We don’t trust the people that work for you.
A shocking admission, isn’t it?
But in our experience, the biggest threat to your IT security is not the army of anonymous hackers across the globe. It is the people sitting at your PCs every day.
Not because they are bad people. Sometimes they just forget about basic internet security.
Virus and malware events are still some of the biggest IT support headaches faced by our clients.
In 2016 awareness of viruses and their dangers should be high, shouldn’t they? But worldwide the numbers of virus incidents are increasing.
Taking trust for granted
Take a look around you. Are you thinking that actually you don’t know for sure what everyone is doing online? Are they accessing safe files? Opening genuine emails only?
One simple error can be enough to undo all your IT security.
Two recent client incidents demonstrated how people leave the front door open to intruders.
In one case, a nasty and pervasive virus of a type called ransomware made its way onto the customer’s server. As the name implies, this type of malware seeks to extort money from the infected business. In the case of our client, this left over 20,000 files corrupted. The dreaded ransomware page appeared asking for 500 euros to get the data back.
This was years’ of work, destroyed in an afternoon. Ouch.
The other was a far simpler virus in fake email attachment. Luckily for them it didn’t lead to an infection. But they didn’t know then when double-clicking.
One did lots of damage, the other none. But the point is, neither should have reached the clients’ systems.
In the first case, we found evidence of files downloaded from a peer-to-peer network, a notorious source of malware. The second raised questions with the user, who decided they would ‘just’ open the attachment to find out if it was a fake.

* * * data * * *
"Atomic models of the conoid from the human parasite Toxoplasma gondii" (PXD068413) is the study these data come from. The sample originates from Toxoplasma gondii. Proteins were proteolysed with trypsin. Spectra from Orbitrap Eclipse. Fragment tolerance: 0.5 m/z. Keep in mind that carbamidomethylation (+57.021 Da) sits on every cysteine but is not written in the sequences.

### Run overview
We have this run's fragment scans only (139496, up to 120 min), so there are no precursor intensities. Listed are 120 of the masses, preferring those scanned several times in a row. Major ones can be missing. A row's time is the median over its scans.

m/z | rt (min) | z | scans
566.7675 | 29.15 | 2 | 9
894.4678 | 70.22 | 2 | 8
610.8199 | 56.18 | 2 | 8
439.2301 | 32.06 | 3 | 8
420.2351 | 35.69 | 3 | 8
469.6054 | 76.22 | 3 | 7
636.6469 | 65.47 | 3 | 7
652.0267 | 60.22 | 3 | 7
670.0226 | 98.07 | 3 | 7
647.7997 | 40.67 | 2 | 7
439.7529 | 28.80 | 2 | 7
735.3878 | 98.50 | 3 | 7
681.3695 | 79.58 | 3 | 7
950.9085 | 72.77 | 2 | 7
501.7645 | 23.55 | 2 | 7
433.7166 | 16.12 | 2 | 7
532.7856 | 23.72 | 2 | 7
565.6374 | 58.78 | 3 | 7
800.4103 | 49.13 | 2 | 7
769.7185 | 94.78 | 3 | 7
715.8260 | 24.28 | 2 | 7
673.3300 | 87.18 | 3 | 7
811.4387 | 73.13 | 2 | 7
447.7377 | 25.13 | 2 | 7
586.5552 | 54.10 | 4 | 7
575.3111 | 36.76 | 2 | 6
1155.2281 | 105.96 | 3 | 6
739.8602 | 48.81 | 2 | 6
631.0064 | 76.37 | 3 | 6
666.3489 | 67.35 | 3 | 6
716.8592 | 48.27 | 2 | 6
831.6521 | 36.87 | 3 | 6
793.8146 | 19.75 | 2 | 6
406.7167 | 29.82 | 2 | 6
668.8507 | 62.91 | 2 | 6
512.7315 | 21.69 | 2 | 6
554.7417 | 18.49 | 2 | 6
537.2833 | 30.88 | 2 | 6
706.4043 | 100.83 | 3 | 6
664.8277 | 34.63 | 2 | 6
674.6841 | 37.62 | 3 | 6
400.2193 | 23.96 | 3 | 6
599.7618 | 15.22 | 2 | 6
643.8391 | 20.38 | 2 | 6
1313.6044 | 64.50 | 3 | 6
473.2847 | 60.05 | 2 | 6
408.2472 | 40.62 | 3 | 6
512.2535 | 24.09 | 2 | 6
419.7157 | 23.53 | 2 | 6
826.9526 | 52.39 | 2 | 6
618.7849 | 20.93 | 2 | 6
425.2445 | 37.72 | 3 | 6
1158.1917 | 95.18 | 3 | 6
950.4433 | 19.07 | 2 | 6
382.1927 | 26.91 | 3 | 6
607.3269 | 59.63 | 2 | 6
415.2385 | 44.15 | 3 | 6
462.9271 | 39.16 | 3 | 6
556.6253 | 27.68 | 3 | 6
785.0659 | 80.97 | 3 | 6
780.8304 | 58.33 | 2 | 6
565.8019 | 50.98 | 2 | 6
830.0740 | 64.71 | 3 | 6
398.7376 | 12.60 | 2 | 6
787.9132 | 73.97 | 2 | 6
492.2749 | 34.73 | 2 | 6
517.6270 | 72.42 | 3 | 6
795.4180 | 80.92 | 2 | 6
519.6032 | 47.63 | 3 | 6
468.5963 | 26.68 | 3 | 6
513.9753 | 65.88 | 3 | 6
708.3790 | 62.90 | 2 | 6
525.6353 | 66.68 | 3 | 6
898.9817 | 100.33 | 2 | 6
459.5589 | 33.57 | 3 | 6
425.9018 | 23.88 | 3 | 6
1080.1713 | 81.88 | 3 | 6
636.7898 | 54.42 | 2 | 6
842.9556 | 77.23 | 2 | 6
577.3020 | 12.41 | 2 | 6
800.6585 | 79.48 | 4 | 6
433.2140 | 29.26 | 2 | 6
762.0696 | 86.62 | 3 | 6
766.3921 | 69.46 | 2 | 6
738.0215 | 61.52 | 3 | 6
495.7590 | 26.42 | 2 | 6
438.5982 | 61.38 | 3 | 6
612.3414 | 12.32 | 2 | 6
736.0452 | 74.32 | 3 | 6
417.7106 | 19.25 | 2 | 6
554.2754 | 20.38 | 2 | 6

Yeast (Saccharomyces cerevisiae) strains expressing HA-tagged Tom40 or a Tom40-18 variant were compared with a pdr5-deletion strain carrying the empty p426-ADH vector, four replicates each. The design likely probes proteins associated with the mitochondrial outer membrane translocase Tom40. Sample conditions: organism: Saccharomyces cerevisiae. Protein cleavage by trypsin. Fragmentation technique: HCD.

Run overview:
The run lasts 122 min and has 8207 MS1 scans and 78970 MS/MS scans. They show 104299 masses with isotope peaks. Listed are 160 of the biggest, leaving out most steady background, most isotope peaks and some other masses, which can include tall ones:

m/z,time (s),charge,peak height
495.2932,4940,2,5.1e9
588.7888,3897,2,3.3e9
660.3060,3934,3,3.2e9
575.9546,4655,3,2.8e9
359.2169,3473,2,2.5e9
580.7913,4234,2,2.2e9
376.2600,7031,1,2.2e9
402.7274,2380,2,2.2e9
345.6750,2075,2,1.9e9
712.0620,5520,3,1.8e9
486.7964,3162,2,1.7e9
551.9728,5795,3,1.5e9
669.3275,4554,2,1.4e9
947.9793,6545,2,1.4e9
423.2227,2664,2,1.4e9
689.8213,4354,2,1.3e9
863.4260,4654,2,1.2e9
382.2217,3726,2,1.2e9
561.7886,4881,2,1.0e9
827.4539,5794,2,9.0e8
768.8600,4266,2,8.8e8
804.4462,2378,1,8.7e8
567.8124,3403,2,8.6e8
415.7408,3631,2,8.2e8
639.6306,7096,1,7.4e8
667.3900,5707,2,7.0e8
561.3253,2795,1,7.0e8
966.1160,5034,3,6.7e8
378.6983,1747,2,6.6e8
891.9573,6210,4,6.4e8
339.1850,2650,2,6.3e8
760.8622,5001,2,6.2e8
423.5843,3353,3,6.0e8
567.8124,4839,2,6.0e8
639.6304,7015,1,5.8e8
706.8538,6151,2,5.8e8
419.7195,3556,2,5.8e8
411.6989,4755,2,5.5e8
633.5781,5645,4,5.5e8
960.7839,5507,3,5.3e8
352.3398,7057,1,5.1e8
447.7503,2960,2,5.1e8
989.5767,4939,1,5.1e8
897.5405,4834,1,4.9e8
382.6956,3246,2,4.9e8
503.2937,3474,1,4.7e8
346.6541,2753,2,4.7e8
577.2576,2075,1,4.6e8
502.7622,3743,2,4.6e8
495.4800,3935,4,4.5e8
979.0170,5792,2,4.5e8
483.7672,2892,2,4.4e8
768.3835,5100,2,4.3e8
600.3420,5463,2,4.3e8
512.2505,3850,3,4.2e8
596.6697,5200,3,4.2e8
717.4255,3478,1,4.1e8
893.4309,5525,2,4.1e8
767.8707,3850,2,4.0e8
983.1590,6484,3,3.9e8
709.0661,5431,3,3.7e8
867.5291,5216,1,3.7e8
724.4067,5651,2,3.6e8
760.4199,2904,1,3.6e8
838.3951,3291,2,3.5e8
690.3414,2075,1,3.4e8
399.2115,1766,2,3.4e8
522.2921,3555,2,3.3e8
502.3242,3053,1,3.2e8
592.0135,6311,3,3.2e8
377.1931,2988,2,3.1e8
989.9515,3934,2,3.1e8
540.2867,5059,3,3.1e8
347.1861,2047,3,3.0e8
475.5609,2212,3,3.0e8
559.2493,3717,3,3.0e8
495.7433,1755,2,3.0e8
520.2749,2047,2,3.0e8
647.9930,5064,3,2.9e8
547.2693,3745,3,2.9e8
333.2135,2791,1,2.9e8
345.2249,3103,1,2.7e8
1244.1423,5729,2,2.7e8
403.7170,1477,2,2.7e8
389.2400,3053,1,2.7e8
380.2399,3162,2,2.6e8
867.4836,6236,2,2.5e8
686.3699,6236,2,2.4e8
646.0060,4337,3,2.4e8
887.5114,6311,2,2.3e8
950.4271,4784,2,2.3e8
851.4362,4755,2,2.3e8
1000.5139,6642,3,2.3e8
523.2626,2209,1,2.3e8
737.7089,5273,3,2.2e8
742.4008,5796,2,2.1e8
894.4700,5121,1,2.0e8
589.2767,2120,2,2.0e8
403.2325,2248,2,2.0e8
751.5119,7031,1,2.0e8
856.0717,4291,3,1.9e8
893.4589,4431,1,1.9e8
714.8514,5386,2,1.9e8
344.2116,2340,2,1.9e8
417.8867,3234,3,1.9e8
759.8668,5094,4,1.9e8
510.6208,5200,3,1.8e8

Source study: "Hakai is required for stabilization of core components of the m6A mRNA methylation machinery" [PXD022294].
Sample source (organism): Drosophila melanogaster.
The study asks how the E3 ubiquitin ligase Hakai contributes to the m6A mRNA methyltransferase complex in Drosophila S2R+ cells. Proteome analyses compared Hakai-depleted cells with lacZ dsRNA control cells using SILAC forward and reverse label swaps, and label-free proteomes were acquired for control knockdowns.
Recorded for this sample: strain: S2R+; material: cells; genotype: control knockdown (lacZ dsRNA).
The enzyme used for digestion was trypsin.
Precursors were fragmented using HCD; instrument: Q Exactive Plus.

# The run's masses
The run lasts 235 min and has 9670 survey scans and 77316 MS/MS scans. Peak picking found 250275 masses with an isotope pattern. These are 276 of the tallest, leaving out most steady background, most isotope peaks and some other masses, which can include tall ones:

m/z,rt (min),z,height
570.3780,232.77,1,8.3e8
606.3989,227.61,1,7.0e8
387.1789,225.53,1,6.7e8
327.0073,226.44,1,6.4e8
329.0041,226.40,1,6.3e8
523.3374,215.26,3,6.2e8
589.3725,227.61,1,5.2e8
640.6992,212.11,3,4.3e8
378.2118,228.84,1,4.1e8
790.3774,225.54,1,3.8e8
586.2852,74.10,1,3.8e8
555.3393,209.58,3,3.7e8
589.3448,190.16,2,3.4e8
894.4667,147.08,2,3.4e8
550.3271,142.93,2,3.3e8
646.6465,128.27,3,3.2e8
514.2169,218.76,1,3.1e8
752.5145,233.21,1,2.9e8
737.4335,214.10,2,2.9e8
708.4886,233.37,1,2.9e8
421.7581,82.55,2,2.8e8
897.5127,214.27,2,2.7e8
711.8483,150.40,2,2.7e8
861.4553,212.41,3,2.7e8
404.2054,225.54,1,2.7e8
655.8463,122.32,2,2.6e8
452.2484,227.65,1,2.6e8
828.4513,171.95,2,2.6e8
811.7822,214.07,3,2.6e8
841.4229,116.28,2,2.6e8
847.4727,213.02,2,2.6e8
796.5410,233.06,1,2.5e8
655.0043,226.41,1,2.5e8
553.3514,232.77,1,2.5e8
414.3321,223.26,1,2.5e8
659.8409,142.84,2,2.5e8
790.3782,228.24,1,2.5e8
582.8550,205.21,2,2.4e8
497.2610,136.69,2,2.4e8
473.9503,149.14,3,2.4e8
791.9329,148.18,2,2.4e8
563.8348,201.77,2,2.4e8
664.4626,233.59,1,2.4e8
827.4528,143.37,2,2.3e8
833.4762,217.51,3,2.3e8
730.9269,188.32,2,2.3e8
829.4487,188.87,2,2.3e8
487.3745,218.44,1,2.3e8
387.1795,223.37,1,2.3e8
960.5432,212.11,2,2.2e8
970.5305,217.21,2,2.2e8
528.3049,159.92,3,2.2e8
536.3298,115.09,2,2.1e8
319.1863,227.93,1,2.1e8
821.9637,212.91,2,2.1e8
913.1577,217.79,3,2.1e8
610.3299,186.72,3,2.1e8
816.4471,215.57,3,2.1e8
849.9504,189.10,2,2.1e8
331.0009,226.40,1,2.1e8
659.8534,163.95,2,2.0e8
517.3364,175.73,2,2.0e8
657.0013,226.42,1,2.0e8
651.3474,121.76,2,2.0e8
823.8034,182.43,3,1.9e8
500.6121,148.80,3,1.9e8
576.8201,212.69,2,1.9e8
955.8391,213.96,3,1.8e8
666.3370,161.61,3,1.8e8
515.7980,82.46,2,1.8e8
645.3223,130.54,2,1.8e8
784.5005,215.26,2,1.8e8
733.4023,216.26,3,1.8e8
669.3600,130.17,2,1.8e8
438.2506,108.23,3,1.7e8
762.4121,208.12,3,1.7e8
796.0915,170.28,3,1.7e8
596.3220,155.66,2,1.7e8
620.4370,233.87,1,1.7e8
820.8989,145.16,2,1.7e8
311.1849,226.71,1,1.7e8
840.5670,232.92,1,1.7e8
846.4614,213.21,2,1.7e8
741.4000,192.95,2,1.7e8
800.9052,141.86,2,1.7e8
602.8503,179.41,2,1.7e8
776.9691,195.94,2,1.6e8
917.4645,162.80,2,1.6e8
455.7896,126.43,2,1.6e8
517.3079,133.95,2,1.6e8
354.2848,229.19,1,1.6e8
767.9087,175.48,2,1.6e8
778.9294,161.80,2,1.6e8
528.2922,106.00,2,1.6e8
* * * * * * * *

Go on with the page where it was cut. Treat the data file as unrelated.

Both cases were easy to prevent. And in turn, they show where the weakness in any system lies – the human element.
Both cases had a happy ending, by the way, but more of that later.
There’s no such thing as ‘too secure’
It is vital as a business to keep stressing to your people their role in IT security. Every email they open, every internet link they follow is a potential gateway for the bad stuff to get into your systems. Caution should precede every action, and ‘do I trust this?’ should be a mantra.
Likewise, ask the same question of any devices that are going to connect to your systems . That includes direct connections like USB sticks, or networked machines such as users’ laptops or tablets. Are you 100% sure that they are clean and safe before connecting?
And so how did the two events above come out OK?
The value of safety nets
The answer goes back to not trusting your people. We made sure there were some sturdy safety nets in place to catch things just like that.
The clients had up to date antivirus software in place, on machines that had up to date security patches. That was enough to catch one virus.
The nasty one managed to evade that net. But the client had a comprehensive, automatic incremental backup system in place. They could afford to learn about ransomware because they had many copies of the affected files backed up.
Build in safety
How many layers of protection does your business have against the threats that can come through the front door?
Ensure your people are aware of the risks. That is priority number one. Put in place the proper safety nets and you are protected if they slip at any time.
If you would like to know how to have first-rate protection, then we would like to talk to you. Please contact us today.
It could save your business.
Image by Nick Carter @ Subcircle